Billionaires Chase Holy Grail of Energy
Not long before he died, tech visionary Paul Allen traveled to the south of France for a personal tour of a 35-country quest to replicate the workings of the Sun. The goal is to one day produce clean, almost limitless energy by fusing atoms together rather than splitting them apart. The Microsoft Corp. co-founder said he wanted to view the early stages of the International Thermonuclear Experimental Reactor in Cadarache firsthand, to witness preparations “for the birth of a star on Earth.”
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Allen wasn’t just a bystander in the hunt for the holy grail of nuclear power. He was among a growing number of ultra-rich clean-energy advocates pouring money into startups that are rushing to produce the first commercially viable fusion reactor long before the $23 billion ITER program’s mid-century forecast.
Jeff Bezos, Bill Gates and Peter Thiel are just three of the billionaires chasing what the late physicist Stephen Hawking called humankind’s most promising technology. Scientists have long known that fusion has the potential to revolutionize the energy industry, but development costs have been too high for all but a handful of governments and investors. Recent advances in exotic materials, 3D printing, machine learning and data processing are all changing that.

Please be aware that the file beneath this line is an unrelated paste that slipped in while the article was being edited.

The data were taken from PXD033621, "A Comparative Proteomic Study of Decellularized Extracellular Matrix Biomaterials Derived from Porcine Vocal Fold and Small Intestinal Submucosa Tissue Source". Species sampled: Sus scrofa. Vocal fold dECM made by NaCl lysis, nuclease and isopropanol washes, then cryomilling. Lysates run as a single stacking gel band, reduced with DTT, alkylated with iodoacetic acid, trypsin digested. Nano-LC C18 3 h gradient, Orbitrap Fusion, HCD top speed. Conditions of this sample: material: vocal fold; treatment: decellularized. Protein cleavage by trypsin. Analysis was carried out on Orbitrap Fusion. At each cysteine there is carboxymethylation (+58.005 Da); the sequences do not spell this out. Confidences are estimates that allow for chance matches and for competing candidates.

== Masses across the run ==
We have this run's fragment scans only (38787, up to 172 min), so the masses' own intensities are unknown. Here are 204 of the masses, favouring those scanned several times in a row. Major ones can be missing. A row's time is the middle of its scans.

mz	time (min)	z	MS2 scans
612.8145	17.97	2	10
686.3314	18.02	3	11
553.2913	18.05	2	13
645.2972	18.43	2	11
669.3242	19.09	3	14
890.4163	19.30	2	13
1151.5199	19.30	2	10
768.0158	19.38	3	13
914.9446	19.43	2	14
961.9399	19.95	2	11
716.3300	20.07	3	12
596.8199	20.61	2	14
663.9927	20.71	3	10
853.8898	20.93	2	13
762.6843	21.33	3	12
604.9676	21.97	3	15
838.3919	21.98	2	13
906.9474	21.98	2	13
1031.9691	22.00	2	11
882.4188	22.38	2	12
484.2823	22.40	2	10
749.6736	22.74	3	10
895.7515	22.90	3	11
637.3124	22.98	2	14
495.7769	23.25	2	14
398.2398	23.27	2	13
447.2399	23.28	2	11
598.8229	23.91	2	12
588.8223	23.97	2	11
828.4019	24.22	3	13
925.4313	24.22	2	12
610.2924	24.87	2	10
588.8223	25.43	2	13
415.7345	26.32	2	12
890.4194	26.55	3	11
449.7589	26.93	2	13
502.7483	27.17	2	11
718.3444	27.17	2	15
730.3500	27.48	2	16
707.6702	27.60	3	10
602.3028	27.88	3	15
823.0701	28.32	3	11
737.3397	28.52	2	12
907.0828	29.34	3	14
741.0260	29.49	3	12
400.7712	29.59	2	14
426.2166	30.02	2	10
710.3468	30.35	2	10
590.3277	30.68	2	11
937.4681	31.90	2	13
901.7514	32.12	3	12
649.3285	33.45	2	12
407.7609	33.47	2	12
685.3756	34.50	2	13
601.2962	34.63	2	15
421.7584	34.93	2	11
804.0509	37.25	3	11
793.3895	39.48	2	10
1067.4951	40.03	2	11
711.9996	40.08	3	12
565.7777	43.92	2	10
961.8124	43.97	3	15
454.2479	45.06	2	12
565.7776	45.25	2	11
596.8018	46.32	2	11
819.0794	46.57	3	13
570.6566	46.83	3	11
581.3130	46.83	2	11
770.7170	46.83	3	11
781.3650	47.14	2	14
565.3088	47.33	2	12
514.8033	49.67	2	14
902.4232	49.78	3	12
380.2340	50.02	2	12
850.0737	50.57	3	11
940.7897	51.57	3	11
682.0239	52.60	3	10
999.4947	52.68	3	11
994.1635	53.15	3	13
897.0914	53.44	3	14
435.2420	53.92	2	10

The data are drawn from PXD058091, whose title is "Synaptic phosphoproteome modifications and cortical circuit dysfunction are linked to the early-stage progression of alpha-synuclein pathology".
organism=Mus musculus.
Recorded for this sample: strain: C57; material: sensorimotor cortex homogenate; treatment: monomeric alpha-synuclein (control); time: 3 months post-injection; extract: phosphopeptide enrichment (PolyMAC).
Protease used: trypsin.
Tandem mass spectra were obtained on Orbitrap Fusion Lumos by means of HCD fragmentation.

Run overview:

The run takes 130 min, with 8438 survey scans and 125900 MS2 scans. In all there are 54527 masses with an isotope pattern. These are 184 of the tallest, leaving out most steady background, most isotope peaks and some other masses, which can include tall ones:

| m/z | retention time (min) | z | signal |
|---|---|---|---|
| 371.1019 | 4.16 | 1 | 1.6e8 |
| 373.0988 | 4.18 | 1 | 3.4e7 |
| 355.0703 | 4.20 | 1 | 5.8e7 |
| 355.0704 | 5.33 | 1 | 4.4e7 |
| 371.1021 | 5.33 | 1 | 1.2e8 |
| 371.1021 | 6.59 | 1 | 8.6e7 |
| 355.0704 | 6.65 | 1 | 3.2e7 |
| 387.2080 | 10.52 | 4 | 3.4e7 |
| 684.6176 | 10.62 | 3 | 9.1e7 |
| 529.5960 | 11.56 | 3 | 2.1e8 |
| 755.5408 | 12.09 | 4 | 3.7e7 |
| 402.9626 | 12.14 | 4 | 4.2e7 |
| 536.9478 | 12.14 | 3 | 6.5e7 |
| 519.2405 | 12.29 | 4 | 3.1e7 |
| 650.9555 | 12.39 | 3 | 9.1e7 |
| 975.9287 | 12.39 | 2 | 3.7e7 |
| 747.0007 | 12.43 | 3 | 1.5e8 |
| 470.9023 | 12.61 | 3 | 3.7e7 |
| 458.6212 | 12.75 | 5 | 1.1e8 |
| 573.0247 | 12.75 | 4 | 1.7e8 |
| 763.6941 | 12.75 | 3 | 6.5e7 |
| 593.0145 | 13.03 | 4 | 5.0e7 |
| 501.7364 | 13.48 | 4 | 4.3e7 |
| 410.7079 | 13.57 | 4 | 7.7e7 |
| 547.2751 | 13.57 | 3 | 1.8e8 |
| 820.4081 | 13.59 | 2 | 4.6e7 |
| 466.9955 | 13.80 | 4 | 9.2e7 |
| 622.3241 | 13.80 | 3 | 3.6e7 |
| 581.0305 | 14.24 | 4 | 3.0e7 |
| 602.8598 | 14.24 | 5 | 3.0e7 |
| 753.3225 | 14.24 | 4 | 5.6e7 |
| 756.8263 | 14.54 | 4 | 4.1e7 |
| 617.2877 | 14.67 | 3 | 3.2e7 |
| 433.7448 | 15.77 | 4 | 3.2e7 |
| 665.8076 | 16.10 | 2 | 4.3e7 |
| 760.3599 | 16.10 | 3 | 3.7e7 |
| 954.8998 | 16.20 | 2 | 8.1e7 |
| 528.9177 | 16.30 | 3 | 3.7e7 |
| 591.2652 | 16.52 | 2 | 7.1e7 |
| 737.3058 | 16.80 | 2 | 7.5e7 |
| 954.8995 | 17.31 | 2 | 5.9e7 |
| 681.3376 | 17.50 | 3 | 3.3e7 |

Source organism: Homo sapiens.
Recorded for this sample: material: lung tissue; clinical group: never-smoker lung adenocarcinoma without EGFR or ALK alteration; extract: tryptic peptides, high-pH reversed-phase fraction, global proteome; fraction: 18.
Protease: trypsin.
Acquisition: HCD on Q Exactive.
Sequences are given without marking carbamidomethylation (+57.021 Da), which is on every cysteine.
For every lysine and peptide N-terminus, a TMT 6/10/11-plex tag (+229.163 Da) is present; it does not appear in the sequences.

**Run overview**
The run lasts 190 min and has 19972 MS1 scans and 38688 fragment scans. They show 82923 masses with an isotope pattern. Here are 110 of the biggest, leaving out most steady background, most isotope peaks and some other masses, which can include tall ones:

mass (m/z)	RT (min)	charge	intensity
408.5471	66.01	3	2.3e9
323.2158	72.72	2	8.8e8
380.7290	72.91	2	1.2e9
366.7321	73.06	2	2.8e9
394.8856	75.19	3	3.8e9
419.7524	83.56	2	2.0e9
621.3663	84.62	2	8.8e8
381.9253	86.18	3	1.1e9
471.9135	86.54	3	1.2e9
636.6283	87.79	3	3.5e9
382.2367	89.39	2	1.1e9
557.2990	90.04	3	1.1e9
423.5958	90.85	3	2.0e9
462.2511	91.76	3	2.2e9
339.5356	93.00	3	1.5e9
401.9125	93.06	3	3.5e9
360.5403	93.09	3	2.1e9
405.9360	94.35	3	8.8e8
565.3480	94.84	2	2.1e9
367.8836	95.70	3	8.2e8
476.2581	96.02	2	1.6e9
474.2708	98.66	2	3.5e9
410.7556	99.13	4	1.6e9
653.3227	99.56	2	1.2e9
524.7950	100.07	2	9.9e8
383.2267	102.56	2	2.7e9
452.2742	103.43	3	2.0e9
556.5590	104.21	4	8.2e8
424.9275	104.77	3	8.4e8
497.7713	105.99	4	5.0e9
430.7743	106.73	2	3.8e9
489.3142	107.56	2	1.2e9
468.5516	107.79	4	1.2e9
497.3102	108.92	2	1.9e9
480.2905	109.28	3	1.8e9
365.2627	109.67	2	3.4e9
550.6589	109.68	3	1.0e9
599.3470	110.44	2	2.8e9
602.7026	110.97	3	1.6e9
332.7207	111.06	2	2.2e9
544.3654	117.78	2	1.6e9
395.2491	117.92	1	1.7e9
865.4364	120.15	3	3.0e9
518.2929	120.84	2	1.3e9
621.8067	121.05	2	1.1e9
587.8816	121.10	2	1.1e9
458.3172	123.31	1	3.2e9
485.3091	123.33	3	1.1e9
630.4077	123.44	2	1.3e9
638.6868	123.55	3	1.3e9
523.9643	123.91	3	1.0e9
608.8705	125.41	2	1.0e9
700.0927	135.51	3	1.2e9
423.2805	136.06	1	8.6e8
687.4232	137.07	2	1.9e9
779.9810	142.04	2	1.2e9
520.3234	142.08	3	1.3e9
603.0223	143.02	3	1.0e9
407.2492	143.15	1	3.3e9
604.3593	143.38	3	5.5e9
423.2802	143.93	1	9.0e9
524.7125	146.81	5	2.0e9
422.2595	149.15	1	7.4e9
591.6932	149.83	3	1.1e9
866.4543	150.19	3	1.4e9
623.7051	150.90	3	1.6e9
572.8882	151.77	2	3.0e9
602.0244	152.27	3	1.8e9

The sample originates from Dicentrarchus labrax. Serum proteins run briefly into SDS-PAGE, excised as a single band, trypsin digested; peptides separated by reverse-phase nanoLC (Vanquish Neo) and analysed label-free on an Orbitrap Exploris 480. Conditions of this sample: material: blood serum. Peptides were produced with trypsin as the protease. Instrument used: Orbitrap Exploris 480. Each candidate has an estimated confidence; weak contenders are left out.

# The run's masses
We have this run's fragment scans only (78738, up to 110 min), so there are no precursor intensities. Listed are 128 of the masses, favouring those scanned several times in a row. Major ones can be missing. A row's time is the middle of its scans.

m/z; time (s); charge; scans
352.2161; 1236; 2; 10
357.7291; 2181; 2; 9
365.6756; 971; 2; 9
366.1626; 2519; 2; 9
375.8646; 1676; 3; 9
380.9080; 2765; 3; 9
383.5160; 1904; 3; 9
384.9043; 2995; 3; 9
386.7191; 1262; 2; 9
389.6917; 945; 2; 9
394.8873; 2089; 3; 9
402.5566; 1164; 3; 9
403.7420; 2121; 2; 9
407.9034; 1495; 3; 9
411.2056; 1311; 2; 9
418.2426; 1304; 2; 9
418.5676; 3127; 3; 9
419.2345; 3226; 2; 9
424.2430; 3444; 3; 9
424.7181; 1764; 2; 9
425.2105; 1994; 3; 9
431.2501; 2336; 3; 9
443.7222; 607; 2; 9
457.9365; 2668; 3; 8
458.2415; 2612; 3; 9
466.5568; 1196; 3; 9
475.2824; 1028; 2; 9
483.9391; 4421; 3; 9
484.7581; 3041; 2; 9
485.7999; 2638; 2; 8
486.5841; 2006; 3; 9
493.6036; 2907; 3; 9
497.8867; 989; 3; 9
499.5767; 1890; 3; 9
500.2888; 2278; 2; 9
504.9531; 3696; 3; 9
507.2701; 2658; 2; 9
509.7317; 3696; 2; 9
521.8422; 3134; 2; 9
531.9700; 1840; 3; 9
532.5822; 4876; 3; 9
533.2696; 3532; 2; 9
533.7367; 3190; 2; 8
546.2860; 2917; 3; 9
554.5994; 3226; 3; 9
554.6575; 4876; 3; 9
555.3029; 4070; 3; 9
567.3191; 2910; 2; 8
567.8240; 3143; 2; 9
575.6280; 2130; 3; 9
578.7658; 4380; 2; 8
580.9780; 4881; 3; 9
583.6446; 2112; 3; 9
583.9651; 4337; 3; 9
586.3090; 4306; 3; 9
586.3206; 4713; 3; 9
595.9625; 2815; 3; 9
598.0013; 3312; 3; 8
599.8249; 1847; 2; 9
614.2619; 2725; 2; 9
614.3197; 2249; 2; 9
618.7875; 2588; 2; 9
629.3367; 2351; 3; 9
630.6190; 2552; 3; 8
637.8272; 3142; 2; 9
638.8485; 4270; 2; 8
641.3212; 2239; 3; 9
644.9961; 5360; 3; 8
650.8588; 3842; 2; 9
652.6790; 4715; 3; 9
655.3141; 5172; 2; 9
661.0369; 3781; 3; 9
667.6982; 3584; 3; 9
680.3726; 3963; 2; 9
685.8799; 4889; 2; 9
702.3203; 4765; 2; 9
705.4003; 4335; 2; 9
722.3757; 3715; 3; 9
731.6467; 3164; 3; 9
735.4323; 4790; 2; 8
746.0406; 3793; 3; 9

The company Allen supported, TAE Technologies, stood alone when it was incorporated as Tri-Alpha Energy two decades ago. Now it has at least two dozen rivals, many funded by investors with a track record of disruption. As a result, there’s been an explosion of discoveries that are driving the kind of competition needed for a transformational breakthrough.
Fusion itself isn’t the problem. The tricky part is generating more energy than is used in the process. Such reactors have to mimic conditions found only in deep space, a much more complex and costly endeavor than fission. Heating plasma to temperatures higher than stars and then containing the ensuing reactions inside cryogenic cooling vessels can require a million parts or more.
Even if commercial fusion takes longer than expected to achieve, many of the innovations produced along the way will prove lucrative on their own, according to IP Group Plc, a London-based investor in intellectual property. Research firms are already minting patents to protect their creations, from software that simulates plasma burning at 150 million degrees Celsius (270 million Fahrenheit) to a new type of magnet that has applications in health care.
It’s already taken ITER more than three decades just to lay the foundation of a machine designed to prove the viability of its concept. And it doesn’t expect to have a reactor capable of powering a couple million U.S. households until sometime around 2050.
Tim Luce, ITER’s chief scientist and Allen’s host at the sprawling research facility about 50 kilometers north of Marseille, dismissed criticism of the time horizon. What the international effort is trying to accomplish, he said, is simply too ambitious for any one actor in the private sector.